Going forward, there is little doubt that Canada will experience more severe weather, says David Phillips, senior climatologist at Environment Canada. “In a warmer world, you connect the dots and you see clearly there are going to be threats.” But he emphasizes that there are parameters around what we should expect. “A lot of people think that we’ll have a totally different climate. It’s not going to be like typhoons in Saskatoon and sandstorms in St. John’s.” Rather, he says, “things that are rare will become more common. The kind of flood that you might expect every 20 years will occur maybe once every seven years. So it’s the frequency, the intensity, the duration” that will change.

A group of 250 leading scientists at a climate change consortium called Ouranos in Montreal have been using computer models to predict what, specifically, each part of Canada may soon experience as the Earth heats up. In the Maritimes, for example, the big concern is probably going to be coastal erosion and more intense hurricanes as air and ocean temperatures increase. Of the four or five that arrive on the East Coast every year, most are subdued by the very cold Atlantic Ocean, explains Alain Bourque, head of the impact and adaptation group at Ouranos. “You need a water temperature of above 26° C to strengthen a hurricane, and the maritime water is well below that now. But the point is that if instead of being 10° C it’s 12° C, then the hurricane is not stopped as easily.”

Ontario and southern Quebec will likely experience more heat waves—including during the winter. The good news is less snow to shovel, but the bad news is more risk of winter flooding. The mounting heat will also cause more freeze-thaw cycles as temperatures fluctuate. That puts tremendous strain on roads and bridges, says Bourque, and causes another major problem that we’ll see more of: burst pipes.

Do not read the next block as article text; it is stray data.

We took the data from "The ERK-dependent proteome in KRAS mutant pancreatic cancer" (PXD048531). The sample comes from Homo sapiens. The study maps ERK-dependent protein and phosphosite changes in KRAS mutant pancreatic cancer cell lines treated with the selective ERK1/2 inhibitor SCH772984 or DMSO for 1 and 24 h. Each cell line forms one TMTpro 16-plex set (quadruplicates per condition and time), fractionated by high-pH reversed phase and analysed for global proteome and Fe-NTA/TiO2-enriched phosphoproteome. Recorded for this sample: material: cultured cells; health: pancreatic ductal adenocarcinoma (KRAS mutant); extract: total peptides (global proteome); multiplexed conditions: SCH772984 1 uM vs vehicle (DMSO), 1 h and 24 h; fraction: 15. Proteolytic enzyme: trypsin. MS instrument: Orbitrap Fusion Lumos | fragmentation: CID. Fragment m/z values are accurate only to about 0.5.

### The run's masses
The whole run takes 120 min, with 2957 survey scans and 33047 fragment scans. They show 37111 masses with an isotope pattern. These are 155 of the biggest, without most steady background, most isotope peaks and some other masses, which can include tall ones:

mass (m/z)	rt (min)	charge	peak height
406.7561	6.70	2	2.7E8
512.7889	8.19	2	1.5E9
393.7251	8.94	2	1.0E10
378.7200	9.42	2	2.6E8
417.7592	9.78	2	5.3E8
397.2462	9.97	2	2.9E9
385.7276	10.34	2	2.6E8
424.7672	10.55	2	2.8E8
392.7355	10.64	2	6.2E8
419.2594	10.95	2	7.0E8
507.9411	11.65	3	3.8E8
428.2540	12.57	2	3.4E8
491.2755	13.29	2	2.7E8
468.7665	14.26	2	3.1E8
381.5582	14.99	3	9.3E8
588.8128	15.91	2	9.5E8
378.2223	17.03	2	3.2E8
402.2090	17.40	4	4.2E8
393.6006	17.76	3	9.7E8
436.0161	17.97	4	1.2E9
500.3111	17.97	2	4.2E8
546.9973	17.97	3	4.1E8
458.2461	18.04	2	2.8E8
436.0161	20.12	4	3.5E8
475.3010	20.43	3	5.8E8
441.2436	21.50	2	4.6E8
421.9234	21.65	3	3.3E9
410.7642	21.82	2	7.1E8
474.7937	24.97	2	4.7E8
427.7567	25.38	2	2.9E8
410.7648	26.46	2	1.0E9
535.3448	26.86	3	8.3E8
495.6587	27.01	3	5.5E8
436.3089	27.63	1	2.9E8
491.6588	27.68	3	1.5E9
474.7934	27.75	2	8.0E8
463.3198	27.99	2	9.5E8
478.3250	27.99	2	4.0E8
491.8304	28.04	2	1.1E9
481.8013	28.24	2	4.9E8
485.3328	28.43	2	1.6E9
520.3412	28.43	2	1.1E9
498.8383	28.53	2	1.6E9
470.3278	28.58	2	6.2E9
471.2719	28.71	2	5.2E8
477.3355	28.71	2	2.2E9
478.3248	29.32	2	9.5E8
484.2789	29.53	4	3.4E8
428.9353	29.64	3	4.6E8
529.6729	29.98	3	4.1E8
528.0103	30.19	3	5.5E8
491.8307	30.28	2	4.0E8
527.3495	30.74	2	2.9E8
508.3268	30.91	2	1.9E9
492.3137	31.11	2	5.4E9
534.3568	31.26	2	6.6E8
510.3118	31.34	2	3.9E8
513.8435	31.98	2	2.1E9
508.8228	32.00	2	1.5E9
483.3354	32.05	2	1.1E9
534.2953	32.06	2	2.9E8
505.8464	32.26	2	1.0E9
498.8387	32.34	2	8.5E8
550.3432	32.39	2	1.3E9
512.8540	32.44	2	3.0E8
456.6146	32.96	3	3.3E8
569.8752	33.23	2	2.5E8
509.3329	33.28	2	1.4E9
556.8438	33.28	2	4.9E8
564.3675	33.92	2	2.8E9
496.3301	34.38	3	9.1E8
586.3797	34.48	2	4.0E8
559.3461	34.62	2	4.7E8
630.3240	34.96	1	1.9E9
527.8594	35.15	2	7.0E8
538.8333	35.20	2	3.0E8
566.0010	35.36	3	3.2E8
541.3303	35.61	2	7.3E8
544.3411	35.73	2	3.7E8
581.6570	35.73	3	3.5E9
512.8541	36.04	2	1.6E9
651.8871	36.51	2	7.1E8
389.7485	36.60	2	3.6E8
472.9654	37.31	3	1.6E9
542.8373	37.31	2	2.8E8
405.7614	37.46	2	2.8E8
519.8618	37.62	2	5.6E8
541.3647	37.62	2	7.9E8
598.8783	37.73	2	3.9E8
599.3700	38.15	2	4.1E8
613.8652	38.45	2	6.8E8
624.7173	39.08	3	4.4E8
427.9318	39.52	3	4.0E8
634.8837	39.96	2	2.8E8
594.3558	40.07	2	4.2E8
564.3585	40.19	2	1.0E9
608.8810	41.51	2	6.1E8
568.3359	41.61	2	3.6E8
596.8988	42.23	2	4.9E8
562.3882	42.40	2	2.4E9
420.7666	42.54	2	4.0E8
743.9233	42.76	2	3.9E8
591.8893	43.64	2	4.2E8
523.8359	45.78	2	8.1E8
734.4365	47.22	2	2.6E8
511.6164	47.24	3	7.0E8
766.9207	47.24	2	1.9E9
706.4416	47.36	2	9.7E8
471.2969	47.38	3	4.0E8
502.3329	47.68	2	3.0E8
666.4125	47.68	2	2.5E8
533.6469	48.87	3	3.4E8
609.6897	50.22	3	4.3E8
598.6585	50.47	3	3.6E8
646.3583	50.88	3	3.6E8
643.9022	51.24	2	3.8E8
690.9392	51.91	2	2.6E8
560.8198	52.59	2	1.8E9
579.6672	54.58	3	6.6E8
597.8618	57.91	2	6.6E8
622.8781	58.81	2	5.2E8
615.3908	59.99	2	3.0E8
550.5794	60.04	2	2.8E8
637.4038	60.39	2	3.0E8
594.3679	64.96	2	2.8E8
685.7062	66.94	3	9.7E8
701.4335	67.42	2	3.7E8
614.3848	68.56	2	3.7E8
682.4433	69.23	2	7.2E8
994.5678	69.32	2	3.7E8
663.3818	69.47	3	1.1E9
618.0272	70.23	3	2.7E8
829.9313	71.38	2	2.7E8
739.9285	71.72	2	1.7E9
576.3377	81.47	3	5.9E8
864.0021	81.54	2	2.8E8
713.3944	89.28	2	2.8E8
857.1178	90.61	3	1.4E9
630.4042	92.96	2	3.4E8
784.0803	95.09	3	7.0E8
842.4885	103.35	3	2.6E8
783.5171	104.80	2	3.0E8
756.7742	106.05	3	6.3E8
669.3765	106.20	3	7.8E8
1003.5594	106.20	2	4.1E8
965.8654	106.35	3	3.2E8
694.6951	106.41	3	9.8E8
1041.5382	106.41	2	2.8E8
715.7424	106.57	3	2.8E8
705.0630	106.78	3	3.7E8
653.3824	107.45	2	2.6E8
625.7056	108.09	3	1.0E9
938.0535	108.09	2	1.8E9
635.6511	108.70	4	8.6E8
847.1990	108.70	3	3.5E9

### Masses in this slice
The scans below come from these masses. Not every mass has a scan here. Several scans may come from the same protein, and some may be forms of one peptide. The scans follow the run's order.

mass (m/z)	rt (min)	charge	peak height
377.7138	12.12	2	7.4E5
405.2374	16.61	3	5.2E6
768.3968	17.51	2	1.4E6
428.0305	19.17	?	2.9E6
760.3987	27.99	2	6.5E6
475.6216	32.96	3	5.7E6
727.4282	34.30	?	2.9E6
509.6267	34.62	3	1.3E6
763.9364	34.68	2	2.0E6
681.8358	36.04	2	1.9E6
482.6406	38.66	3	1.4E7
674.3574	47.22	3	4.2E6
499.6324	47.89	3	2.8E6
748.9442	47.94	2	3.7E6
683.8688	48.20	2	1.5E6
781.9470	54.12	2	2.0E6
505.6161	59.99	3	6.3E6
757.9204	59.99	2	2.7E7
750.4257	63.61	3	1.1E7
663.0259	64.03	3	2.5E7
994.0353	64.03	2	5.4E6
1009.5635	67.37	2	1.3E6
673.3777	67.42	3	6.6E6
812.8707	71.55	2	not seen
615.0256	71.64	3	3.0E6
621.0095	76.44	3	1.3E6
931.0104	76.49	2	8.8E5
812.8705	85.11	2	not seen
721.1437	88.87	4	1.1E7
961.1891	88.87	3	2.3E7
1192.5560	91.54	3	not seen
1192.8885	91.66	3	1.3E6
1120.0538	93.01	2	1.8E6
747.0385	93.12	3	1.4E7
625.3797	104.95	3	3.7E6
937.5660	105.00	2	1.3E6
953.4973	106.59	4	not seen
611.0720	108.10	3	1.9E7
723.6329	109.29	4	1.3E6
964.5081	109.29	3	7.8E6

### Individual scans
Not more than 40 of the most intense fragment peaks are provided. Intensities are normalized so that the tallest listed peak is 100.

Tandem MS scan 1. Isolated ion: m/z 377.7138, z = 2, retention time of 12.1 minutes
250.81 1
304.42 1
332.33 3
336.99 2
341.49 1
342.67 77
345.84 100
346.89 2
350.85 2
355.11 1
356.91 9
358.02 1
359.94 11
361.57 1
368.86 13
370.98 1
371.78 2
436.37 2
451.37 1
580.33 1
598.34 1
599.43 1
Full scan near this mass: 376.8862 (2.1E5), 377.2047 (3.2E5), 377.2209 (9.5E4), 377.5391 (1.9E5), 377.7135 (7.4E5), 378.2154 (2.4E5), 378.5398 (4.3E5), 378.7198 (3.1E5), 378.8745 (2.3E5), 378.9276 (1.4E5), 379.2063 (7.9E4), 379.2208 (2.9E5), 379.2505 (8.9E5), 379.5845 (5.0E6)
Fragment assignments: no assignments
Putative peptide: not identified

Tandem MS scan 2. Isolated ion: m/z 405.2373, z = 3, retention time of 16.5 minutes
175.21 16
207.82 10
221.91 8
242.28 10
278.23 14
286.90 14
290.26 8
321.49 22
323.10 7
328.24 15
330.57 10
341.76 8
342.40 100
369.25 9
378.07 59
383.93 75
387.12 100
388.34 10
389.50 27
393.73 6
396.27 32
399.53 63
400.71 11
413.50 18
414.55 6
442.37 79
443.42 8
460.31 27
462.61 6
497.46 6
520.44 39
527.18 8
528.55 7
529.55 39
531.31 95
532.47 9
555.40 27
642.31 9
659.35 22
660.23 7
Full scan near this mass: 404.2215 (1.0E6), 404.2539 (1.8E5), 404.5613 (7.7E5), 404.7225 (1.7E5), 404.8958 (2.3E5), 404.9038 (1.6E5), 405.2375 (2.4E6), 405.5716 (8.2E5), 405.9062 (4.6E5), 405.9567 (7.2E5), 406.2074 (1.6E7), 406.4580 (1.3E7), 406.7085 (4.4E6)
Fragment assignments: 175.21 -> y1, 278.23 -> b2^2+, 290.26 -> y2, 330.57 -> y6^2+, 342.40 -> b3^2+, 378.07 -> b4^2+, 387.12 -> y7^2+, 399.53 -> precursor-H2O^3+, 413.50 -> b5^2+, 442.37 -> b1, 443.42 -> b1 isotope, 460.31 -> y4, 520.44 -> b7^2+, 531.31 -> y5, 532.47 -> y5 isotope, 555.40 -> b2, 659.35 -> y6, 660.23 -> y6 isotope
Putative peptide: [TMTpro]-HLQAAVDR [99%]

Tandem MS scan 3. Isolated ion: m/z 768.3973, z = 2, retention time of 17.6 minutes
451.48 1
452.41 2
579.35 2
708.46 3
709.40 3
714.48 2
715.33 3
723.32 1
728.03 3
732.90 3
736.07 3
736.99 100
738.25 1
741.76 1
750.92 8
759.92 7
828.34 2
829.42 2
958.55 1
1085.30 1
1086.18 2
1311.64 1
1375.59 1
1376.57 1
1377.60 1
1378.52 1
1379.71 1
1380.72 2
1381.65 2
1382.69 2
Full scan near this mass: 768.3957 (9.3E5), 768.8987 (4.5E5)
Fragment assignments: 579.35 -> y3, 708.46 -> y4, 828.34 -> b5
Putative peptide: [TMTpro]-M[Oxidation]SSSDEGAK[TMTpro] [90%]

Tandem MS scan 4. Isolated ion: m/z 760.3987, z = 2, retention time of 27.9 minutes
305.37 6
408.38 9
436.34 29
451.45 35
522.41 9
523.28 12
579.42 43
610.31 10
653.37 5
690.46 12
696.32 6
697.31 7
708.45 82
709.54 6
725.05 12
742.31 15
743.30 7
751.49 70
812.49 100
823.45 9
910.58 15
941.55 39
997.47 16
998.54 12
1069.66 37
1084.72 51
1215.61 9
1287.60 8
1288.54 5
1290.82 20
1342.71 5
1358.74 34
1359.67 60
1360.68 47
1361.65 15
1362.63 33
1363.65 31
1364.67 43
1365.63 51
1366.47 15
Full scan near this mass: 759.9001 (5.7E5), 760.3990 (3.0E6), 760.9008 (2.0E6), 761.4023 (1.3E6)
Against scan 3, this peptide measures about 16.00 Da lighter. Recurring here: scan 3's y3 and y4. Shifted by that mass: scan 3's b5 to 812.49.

In the Prairies, more droughts are anticipated, he continues, and on the West Coast, rising sea levels will make the region particularly vulnerable to floods and tidal forces. Places such as Vancouver, Richmond and communities along the Delta River feature “hot spots where the land and infrastructure are at risk of storms [causing] damage,” and that’s worrisome given the large population concentrated in this area.

Photo: Wildfires: A helicopter douses flames at the Pelican Complex fire, north of Nazko, B.C., Aug. 15, 2010. (Canadian Press /HO, B.C. Ministry of Forests and Range – Mitch Miller)

Elsewhere in the world, Bangladesh is expected to be hit hard. Today, two-thirds of the country is only 17 feet above sea level, explains Cullen in her book. With 230 rivers, and 162 million inhabitants, this densely populated area is already prone to floods and monsoons. A 3.3-foot increase in sea level would submerge one-fifth of Bangladesh, estimates Cullen. “Almost every study agrees that at least 20 per cent of the country will disappear in the next decades,” adds Bourque. “In an already overpopulated country, you can imagine what’s going to happen there.”

Realizing this, many Bangladeshis are already fast becoming “climate refugees,” fleeing to nearby India. But even India may not be an extreme-weather safe haven—it is plagued by monsoons. “The scientists there have seen that over the last 50 years, their strength and duration have grown,” explains Asrar. And there’s every reason to believe this trend will persist to be “a major problem.”

Of course, these projections are just that: early estimations that scientists are still developing. The big riddle is exactly what that 2° F average global increase will mean for different parts of the world. So far, indications suggest that the high latitudes will be more affected than mid or lower latitudes. How much more? Asrar points to colour-coded maps by the NASA Goddard Institute for Space Studies that project that places such as Canada to Russia and the pole regions may see double the amount of warming, or even triple. One thing is certain: no place is immune to extreme weather. As these events become more evident around the world, Cullen believes that we will realize the importance of figuring out how to deal with them—before they occur. Because right now, she says, “we are not prepared for the curveballs that Mother Nature throws our way.”

The obvious question facing communities today is how to adjust to extreme weather in ways that will cause the least amount of destruction to people, property and possessions. It’s a daunting challenge, but a number of communities have, in recent years, launched action plans to investigate their vulnerabilities and to brainstorm solutions. “Every community has its own Achilles heel,” says Cullen.